Writers: Declan Shalvey & Rory McConville
Artist: PJ Holden
Colourist: Chris O’Halloran
Letterer: Hassan Otsmane-Elhaou
Following the conclusion of the second arc of Time Before Time there are some creative changes afoot. Joe Palmer departs and PJ Holden takes over art duties for this issue, which is also the last to be co-written by Declan Shalvey and Rory McConville as the latter is sole writer for the next two issues. It’s understandable that in any long running title there will be changes and Time Before Time had a good run with the same creative team. Colourist Chris O’Halloran and letterer Hassan Otsmane-Elhaou are still on board so the changes are minimised.
This issue is also another departure from the normal run as it follows not one of our main characters but Nadia’s old FBI partner Alex. It’s really interesting to see what happened when Nadia disappeared from her life. Honestly it’s not something I thought about, but Nadia had a life before she fell in with Tatsuo. She had a responsible job, she was an FBI agent. We get some real insight into what her situation was like before we met her and that’s really useful as it does help us further understand Nadia.
It’s also interesting to see how the Syndicate operate. Alex is determined to investigate his partner’s disappearance but, well, let’s just say he is dissuaded with some pretty dark tactics, not that we have expected anything less of the Syndicate but there’s a twist of the threats involving his son which are really rather disturbing. Mainly because although we’ve never seen Alex and his family (wife Sharon and son Malcolm) before we quickly feel empathetic. They feel well drawn, despite not appearing before. Even Alex’s wife and son are characters that are simply established and again make you feel some empathy.
So the writing remains excellent. The characters are great and the way in which we see things unfold over the course of the issue is nicely done. There’s some real insight into Nadia and Alex is a really good POV character. We get some information about the Syndicate and the Syndicate’s day to day business (importing chocolate from a company that went bust a century earlier). It’s just very well written as always and I liked the different flavour to this. It added to the overall Time Before Time universe in the best of ways.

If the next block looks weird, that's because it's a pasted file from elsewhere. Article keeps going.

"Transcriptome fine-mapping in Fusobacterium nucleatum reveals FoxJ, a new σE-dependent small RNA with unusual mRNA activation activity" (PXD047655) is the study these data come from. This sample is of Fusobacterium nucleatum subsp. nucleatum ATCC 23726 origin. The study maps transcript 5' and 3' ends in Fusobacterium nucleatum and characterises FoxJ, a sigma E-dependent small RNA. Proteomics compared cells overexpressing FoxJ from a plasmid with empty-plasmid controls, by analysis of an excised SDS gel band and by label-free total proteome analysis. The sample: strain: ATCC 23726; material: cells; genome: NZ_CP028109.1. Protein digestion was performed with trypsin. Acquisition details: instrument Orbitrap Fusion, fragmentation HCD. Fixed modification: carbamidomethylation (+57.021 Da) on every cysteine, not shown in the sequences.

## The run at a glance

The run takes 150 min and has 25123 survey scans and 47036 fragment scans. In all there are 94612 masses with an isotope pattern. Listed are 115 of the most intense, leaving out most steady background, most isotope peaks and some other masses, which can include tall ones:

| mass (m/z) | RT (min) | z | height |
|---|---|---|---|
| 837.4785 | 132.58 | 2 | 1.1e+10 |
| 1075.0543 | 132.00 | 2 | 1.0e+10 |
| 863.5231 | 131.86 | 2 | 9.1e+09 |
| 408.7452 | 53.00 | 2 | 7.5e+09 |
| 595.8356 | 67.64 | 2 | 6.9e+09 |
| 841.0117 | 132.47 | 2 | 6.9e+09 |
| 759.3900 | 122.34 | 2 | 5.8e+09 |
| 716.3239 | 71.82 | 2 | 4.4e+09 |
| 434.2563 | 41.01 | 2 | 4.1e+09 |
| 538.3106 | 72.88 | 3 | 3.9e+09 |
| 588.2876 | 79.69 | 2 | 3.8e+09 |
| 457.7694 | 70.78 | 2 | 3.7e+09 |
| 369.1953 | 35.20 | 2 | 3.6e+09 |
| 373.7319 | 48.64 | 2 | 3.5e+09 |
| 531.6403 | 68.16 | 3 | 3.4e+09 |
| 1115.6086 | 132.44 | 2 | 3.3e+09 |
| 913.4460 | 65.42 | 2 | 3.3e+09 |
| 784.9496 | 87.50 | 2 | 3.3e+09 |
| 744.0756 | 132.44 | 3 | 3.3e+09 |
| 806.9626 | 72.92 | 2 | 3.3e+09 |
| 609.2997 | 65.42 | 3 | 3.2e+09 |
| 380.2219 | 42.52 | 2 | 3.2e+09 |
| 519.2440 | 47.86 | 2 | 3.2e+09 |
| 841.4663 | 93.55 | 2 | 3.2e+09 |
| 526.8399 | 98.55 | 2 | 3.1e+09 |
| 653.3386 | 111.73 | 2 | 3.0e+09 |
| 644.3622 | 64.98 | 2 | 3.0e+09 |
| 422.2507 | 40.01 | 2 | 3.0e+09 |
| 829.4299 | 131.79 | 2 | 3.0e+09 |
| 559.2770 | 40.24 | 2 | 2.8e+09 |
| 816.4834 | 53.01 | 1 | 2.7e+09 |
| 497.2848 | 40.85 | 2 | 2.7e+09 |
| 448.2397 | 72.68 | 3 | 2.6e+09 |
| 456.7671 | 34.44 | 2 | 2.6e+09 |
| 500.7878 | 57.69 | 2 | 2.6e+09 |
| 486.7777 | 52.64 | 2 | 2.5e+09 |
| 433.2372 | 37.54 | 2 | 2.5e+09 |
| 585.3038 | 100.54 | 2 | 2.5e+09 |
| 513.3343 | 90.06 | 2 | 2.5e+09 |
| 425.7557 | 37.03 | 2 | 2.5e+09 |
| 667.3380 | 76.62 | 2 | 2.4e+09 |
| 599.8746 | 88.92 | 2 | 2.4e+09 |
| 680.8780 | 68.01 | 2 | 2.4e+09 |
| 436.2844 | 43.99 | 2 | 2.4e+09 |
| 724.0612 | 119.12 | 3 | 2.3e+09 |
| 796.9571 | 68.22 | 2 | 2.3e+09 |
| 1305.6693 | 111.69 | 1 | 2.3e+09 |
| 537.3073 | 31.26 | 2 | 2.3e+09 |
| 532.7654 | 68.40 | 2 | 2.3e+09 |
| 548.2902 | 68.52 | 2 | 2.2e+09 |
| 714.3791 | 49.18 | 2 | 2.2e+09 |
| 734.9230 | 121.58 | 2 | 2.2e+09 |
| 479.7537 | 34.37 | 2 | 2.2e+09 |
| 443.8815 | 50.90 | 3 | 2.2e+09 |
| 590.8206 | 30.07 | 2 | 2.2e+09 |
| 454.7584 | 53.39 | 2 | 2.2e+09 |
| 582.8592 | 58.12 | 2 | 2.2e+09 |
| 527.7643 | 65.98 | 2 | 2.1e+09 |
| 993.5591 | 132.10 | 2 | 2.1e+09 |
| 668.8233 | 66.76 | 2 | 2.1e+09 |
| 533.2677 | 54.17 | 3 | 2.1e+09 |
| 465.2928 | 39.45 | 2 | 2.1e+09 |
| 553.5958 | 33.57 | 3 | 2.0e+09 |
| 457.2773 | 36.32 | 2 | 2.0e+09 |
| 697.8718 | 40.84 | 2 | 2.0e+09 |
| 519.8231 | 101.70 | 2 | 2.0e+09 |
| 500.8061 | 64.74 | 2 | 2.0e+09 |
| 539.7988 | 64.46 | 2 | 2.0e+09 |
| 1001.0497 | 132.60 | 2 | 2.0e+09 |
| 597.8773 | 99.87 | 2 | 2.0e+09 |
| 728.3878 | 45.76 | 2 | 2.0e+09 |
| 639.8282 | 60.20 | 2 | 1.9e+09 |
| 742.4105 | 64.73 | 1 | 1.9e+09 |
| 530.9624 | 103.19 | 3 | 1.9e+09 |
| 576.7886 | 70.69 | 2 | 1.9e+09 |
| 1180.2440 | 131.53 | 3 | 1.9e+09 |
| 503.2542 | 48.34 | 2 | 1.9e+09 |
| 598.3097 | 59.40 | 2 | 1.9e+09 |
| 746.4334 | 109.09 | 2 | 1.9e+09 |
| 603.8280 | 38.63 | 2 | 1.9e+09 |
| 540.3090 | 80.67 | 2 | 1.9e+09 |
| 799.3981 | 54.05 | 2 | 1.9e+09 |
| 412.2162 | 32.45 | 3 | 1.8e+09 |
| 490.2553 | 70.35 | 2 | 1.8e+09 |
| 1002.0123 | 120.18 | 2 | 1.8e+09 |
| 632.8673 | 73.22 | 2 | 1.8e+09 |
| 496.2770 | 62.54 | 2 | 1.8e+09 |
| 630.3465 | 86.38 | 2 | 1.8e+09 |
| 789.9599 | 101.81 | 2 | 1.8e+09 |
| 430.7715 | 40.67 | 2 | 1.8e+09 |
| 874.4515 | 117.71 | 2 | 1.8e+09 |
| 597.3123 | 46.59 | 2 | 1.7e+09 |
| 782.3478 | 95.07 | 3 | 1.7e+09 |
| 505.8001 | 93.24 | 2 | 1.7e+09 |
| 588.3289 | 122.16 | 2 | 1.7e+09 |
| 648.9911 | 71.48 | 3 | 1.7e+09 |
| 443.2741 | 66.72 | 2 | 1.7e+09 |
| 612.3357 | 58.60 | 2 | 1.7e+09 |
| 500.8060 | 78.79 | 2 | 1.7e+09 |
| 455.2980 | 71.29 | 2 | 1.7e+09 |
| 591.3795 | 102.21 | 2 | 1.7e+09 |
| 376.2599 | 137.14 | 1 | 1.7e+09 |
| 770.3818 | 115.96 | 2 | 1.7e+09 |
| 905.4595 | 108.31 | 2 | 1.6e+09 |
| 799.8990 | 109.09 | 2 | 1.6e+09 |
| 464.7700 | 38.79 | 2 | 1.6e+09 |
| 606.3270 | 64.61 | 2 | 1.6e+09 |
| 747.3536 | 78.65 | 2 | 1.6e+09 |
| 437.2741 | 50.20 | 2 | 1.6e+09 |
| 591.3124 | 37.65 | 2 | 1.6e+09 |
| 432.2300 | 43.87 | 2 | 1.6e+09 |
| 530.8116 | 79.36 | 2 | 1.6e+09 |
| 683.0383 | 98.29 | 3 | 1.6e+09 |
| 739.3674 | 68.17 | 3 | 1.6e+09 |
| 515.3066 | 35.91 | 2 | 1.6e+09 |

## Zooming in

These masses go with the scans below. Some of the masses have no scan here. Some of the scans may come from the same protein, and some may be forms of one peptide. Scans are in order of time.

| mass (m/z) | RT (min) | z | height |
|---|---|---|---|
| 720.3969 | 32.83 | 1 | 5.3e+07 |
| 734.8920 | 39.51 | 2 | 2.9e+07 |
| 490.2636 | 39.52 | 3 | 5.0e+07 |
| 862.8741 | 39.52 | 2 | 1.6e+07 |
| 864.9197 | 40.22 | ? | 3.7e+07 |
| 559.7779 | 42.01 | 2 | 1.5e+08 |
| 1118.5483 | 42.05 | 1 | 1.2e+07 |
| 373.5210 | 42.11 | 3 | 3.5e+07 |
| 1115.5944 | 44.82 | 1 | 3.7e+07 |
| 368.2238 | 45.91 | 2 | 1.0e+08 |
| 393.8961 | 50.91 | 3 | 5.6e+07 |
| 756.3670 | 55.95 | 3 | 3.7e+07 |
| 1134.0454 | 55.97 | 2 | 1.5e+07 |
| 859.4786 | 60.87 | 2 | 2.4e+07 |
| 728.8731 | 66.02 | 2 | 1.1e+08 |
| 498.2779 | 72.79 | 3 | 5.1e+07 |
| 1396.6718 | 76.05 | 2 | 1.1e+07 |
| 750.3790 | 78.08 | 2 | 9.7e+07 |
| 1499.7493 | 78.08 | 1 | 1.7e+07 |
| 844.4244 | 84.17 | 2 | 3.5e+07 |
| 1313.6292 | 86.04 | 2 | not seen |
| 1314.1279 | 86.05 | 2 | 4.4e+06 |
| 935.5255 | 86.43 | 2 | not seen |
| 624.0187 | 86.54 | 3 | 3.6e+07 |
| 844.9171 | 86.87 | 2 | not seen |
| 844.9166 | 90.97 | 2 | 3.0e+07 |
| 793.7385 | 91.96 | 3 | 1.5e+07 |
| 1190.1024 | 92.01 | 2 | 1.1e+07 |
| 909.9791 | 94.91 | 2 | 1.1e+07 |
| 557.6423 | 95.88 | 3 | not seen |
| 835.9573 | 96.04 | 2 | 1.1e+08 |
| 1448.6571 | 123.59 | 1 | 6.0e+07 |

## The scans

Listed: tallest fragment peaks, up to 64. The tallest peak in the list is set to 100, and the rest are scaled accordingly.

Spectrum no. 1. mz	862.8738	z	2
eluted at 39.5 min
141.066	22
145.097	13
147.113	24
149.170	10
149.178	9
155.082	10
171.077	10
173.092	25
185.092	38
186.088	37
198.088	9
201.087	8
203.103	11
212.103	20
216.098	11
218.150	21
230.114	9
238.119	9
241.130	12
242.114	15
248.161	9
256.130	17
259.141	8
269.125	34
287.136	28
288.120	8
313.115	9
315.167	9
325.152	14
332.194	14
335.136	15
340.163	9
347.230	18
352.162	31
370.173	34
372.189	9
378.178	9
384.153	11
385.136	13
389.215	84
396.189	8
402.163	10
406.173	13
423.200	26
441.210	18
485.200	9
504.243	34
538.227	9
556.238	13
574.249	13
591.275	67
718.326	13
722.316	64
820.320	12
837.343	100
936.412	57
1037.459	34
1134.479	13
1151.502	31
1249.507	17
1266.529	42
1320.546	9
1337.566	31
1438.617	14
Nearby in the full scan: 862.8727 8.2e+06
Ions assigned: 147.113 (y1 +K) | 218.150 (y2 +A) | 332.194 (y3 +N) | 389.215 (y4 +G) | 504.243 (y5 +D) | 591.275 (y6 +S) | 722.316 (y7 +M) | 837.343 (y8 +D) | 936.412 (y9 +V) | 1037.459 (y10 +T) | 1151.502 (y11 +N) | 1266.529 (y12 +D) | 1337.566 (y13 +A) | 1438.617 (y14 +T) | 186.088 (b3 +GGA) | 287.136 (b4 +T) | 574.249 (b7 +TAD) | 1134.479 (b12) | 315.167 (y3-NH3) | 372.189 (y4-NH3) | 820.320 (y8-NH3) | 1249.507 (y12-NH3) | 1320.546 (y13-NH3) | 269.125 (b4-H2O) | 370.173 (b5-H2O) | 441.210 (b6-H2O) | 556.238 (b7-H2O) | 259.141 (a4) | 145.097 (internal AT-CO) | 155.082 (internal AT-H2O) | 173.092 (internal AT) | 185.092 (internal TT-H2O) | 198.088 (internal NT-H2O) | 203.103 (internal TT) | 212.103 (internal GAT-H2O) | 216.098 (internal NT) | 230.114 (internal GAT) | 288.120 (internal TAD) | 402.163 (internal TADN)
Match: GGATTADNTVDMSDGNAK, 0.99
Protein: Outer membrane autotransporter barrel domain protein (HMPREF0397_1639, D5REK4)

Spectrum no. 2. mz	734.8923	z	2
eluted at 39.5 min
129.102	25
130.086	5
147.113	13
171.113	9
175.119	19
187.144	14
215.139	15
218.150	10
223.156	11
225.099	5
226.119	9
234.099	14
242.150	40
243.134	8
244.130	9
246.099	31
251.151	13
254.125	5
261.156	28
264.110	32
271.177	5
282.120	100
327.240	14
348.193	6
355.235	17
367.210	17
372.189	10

So the writing is great. I am happy to say as well that, despite the change of artist, so is the art. I will give quite a lot of credit to Chris O’Halloran’s colouring which really helps keep the sense of continuity. It’s the same colouring scheme as in pervious issues which means that the changes to the line drawing aren’t as obvious as they might otherwise have been.
It seems clear that PJ Holden is also aware of that continuity. I like his style here and I think it works very well for the world of Time Before Time. The characters we know from pervious issues look very much the way they always have. PJ Holden manages to really capture Joe Palmer’s style within his own. It means that you are never thrown out of the story by the change in art. The newer character designs such as Alex and his family also fit perfectly.
This is also true of the settings. The warehouse, office, apartment, they are all very much what we’ve some to expect in terms of the art. We’ve not visited this particular time period for a bit, it’s the most we’ve seen of it since perhaps the first issue but it reminds us exactly of what has come before. Even the layouts and the way the panels are set remind me of the previous issues. I think it’s really well done. It’s not easy but PJ Holden has pulled it off.
Overall this was another great look into the world of Time Before Time. I forgot to mention the lettering as well but there are some really well done some moments with that as well (mostly involving the word ‘fuck’). Despite the creative changes Time Before Time remains an excellent title. This is well worth checking out as always.